Designed to prevent hospital closure debacles like Brooklyn’s LICH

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The LICH Act is meant to ensure that what happened to Brooklyn’s Long Island College Hospital (LICH) never happens again to another hospital in New York. Photo by Mary Frost

A bill that would allow for a greater community voice when hospitals are threatened with closure is scheduled for a vote on Wednesday in the New York State Senate.

Called the LICH Act, the measure is meant to ensure that what happened to Brooklyn’s Long Island College Hospital (LICH) never happens again to another hospital in New York.

State Sen. Daniel Squadron (D-Greenpoint-Cobble Hill-Lower Manhattan) filed a procedural motion more than a month ago that requires the Senate Health Committee to vote on the LICH Act before April 26.

Squadron sponsored the Senate version of the bill in December, after LICH, a historic hospital in Cobble Hill, was shut down by the state after a bitter two-year legal battle, and without an assessment of the healthcare needs of booming northwest Brooklyn. The site is being sold to developer Fortis Property Group.

The LICH Act would give residents and local officials a say in healthcare decisions and require a community needs assessment before a hospital is closed.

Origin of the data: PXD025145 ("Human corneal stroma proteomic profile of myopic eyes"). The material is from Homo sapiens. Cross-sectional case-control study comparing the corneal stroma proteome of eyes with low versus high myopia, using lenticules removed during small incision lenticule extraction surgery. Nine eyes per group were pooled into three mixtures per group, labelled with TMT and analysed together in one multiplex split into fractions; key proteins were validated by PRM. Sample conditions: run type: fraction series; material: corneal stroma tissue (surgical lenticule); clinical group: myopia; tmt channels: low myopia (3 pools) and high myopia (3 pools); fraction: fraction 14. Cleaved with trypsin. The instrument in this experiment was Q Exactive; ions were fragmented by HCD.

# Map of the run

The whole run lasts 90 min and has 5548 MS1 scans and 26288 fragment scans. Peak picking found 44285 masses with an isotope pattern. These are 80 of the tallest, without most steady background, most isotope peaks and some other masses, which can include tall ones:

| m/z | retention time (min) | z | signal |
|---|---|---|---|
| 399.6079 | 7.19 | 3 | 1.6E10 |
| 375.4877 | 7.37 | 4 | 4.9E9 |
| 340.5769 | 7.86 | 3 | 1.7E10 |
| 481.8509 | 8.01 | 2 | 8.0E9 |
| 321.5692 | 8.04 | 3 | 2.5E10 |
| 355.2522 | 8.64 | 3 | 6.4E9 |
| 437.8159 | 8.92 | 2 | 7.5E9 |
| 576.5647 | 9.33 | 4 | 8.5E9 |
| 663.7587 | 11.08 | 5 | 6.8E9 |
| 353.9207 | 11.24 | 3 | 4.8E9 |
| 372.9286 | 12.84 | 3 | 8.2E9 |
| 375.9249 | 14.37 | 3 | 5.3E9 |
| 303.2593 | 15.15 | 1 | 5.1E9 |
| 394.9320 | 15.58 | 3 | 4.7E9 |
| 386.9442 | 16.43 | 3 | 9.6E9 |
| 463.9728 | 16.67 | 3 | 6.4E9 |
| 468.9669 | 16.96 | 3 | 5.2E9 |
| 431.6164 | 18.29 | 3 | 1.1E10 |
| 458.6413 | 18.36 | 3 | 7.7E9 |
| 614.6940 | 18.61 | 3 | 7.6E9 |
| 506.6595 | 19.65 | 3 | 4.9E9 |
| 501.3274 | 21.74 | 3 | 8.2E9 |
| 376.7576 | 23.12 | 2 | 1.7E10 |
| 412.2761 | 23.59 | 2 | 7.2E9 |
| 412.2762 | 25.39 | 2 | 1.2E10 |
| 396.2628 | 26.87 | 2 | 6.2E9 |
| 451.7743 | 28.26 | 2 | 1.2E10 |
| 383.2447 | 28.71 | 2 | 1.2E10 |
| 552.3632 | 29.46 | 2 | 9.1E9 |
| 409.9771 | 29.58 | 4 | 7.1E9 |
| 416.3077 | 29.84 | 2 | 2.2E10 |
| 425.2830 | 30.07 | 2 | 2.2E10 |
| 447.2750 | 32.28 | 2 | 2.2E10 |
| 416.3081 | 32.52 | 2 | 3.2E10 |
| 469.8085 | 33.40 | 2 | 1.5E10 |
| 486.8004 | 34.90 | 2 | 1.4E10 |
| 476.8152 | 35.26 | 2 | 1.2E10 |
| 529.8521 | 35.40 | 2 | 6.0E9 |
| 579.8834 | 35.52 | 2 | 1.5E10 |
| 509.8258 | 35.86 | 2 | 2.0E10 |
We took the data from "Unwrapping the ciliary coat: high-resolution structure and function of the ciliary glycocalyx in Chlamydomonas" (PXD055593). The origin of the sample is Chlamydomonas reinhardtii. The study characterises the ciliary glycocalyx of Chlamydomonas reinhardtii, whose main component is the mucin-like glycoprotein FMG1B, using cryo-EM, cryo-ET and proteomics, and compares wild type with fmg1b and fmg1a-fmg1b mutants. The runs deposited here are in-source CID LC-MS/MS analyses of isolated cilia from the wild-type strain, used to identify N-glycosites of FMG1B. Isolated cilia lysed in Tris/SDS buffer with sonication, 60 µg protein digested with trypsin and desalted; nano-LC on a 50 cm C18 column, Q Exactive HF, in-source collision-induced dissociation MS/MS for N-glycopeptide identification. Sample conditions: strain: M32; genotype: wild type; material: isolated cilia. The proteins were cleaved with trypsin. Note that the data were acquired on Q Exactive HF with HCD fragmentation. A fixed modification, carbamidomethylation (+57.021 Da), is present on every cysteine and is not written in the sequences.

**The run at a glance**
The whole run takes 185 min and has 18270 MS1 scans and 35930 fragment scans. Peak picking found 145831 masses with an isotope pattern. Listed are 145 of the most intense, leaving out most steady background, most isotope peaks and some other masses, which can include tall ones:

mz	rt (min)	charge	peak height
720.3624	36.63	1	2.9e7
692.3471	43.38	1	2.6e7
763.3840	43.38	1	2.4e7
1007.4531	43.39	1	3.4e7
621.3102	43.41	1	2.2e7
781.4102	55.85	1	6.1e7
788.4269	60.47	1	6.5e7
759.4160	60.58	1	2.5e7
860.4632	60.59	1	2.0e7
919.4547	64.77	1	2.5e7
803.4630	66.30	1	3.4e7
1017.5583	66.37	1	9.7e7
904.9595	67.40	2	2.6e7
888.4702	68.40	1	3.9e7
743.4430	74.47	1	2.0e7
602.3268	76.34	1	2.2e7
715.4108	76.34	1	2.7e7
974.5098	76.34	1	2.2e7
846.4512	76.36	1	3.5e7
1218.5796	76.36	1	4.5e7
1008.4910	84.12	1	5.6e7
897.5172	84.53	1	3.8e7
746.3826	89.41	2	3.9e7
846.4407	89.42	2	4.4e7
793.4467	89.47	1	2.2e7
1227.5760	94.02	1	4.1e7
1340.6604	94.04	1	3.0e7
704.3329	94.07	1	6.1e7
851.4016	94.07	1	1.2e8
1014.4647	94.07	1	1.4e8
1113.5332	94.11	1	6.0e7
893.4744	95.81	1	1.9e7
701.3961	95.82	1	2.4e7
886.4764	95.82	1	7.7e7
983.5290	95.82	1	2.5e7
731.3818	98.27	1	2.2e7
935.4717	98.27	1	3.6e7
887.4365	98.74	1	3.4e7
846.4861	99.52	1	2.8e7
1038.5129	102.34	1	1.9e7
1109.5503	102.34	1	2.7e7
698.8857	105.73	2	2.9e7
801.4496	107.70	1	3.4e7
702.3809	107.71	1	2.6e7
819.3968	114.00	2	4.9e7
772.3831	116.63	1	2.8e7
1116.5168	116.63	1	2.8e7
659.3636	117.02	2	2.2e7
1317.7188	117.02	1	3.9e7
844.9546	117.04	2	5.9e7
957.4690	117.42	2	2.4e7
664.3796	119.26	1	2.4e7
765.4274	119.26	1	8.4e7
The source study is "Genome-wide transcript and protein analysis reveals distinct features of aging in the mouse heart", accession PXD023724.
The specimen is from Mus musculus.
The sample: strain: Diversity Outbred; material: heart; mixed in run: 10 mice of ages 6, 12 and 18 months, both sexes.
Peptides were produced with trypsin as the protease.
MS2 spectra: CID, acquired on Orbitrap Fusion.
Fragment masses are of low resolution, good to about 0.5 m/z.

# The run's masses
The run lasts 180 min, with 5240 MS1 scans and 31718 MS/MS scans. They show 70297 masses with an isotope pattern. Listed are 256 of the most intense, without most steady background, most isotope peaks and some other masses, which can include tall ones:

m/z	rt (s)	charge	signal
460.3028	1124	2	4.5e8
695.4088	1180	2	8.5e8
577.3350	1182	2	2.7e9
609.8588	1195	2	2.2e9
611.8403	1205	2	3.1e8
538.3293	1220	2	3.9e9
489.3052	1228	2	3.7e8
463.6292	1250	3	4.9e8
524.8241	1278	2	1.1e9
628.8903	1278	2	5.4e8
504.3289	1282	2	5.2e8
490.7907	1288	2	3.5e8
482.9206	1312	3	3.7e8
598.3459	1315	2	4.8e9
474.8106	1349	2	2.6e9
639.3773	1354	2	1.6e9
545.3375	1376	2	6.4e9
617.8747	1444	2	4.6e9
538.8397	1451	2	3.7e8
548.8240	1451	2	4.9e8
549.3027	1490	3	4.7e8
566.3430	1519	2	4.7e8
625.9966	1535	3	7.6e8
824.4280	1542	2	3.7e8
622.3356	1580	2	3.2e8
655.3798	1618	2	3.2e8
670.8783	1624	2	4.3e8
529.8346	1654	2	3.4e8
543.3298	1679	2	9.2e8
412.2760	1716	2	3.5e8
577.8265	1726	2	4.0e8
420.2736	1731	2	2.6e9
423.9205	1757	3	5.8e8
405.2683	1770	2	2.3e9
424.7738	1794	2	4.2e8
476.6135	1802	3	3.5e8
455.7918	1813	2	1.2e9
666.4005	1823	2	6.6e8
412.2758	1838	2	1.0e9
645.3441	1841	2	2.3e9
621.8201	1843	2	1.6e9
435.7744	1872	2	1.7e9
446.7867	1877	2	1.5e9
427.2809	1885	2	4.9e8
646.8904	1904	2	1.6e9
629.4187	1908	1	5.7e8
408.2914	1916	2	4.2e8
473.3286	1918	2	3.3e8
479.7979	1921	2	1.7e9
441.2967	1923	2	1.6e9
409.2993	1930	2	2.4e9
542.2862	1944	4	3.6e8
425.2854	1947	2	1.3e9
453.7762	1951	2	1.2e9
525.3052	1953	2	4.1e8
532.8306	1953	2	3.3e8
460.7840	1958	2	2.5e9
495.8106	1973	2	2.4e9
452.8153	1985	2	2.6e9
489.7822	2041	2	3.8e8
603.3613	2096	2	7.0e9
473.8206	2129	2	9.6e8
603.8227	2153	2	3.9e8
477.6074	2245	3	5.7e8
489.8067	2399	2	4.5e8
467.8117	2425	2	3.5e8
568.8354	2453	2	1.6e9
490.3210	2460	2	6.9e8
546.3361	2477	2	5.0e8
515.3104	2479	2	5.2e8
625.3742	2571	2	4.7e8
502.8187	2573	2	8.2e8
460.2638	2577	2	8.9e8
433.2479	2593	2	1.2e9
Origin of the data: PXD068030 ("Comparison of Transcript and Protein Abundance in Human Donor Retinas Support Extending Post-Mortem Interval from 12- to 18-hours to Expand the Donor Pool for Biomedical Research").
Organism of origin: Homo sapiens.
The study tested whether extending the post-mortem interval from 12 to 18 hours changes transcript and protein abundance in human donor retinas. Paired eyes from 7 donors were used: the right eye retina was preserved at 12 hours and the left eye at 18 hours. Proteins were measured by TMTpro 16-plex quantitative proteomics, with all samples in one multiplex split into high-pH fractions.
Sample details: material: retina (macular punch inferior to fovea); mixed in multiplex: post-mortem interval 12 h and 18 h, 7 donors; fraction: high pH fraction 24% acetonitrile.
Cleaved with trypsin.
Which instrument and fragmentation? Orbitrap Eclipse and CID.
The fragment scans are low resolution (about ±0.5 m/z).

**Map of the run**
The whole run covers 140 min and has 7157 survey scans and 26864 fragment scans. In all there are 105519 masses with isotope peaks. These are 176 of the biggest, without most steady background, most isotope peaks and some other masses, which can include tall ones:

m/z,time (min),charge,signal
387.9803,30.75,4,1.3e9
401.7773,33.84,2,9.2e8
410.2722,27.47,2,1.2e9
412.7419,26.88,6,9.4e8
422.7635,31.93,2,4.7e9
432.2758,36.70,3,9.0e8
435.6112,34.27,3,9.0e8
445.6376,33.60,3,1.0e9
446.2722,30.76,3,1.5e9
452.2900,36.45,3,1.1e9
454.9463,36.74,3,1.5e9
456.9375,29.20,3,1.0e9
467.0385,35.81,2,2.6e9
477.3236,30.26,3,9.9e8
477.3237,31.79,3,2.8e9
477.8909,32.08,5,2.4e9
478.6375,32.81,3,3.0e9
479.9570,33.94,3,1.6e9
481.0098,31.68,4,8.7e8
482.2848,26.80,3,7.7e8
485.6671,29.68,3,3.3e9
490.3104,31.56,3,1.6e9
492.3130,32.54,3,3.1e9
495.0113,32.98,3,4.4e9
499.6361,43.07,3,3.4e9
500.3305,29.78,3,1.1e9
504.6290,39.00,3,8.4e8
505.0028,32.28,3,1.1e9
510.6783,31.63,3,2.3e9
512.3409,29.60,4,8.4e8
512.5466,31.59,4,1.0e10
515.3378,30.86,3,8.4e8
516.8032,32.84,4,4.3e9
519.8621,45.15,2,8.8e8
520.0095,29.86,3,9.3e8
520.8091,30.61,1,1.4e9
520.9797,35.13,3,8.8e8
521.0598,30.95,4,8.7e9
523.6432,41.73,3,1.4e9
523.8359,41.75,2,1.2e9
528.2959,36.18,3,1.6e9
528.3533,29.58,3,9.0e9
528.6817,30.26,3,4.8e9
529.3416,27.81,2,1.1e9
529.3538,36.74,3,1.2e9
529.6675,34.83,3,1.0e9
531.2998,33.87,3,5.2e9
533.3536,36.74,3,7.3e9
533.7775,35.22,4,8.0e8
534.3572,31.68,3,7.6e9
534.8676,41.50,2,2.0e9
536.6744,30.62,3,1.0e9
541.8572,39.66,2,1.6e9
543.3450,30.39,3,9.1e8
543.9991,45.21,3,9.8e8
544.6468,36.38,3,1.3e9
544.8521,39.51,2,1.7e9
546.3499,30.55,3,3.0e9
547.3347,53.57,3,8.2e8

Upon announcing the bill (S2500-2015) in December, Squadron said the outcome at LICH was “one of the ugliest and most destructive fights that I have seen in my time in public service. It was a fight where there were no winners.”

“The healthcare lost at LICH, and the battle to protect it, can’t be how healthcare decisions are made in our communities,” Squadron said. “Today, there is no confidence for communities that medical needs are taken care of when a hospital closure is threatened. The LICH Act would ensure that a community’s healthcare needs and the viability of the institution are core questions when hospitals are threatened.”

Assemblymember Jo Anne Simon sponsored the Assembly version of the bill, fulfilling a promise made during her election campaign for the 52nd Assembly District.

The measure was built around an earlier proposal by city Comptroller Scott Stringer.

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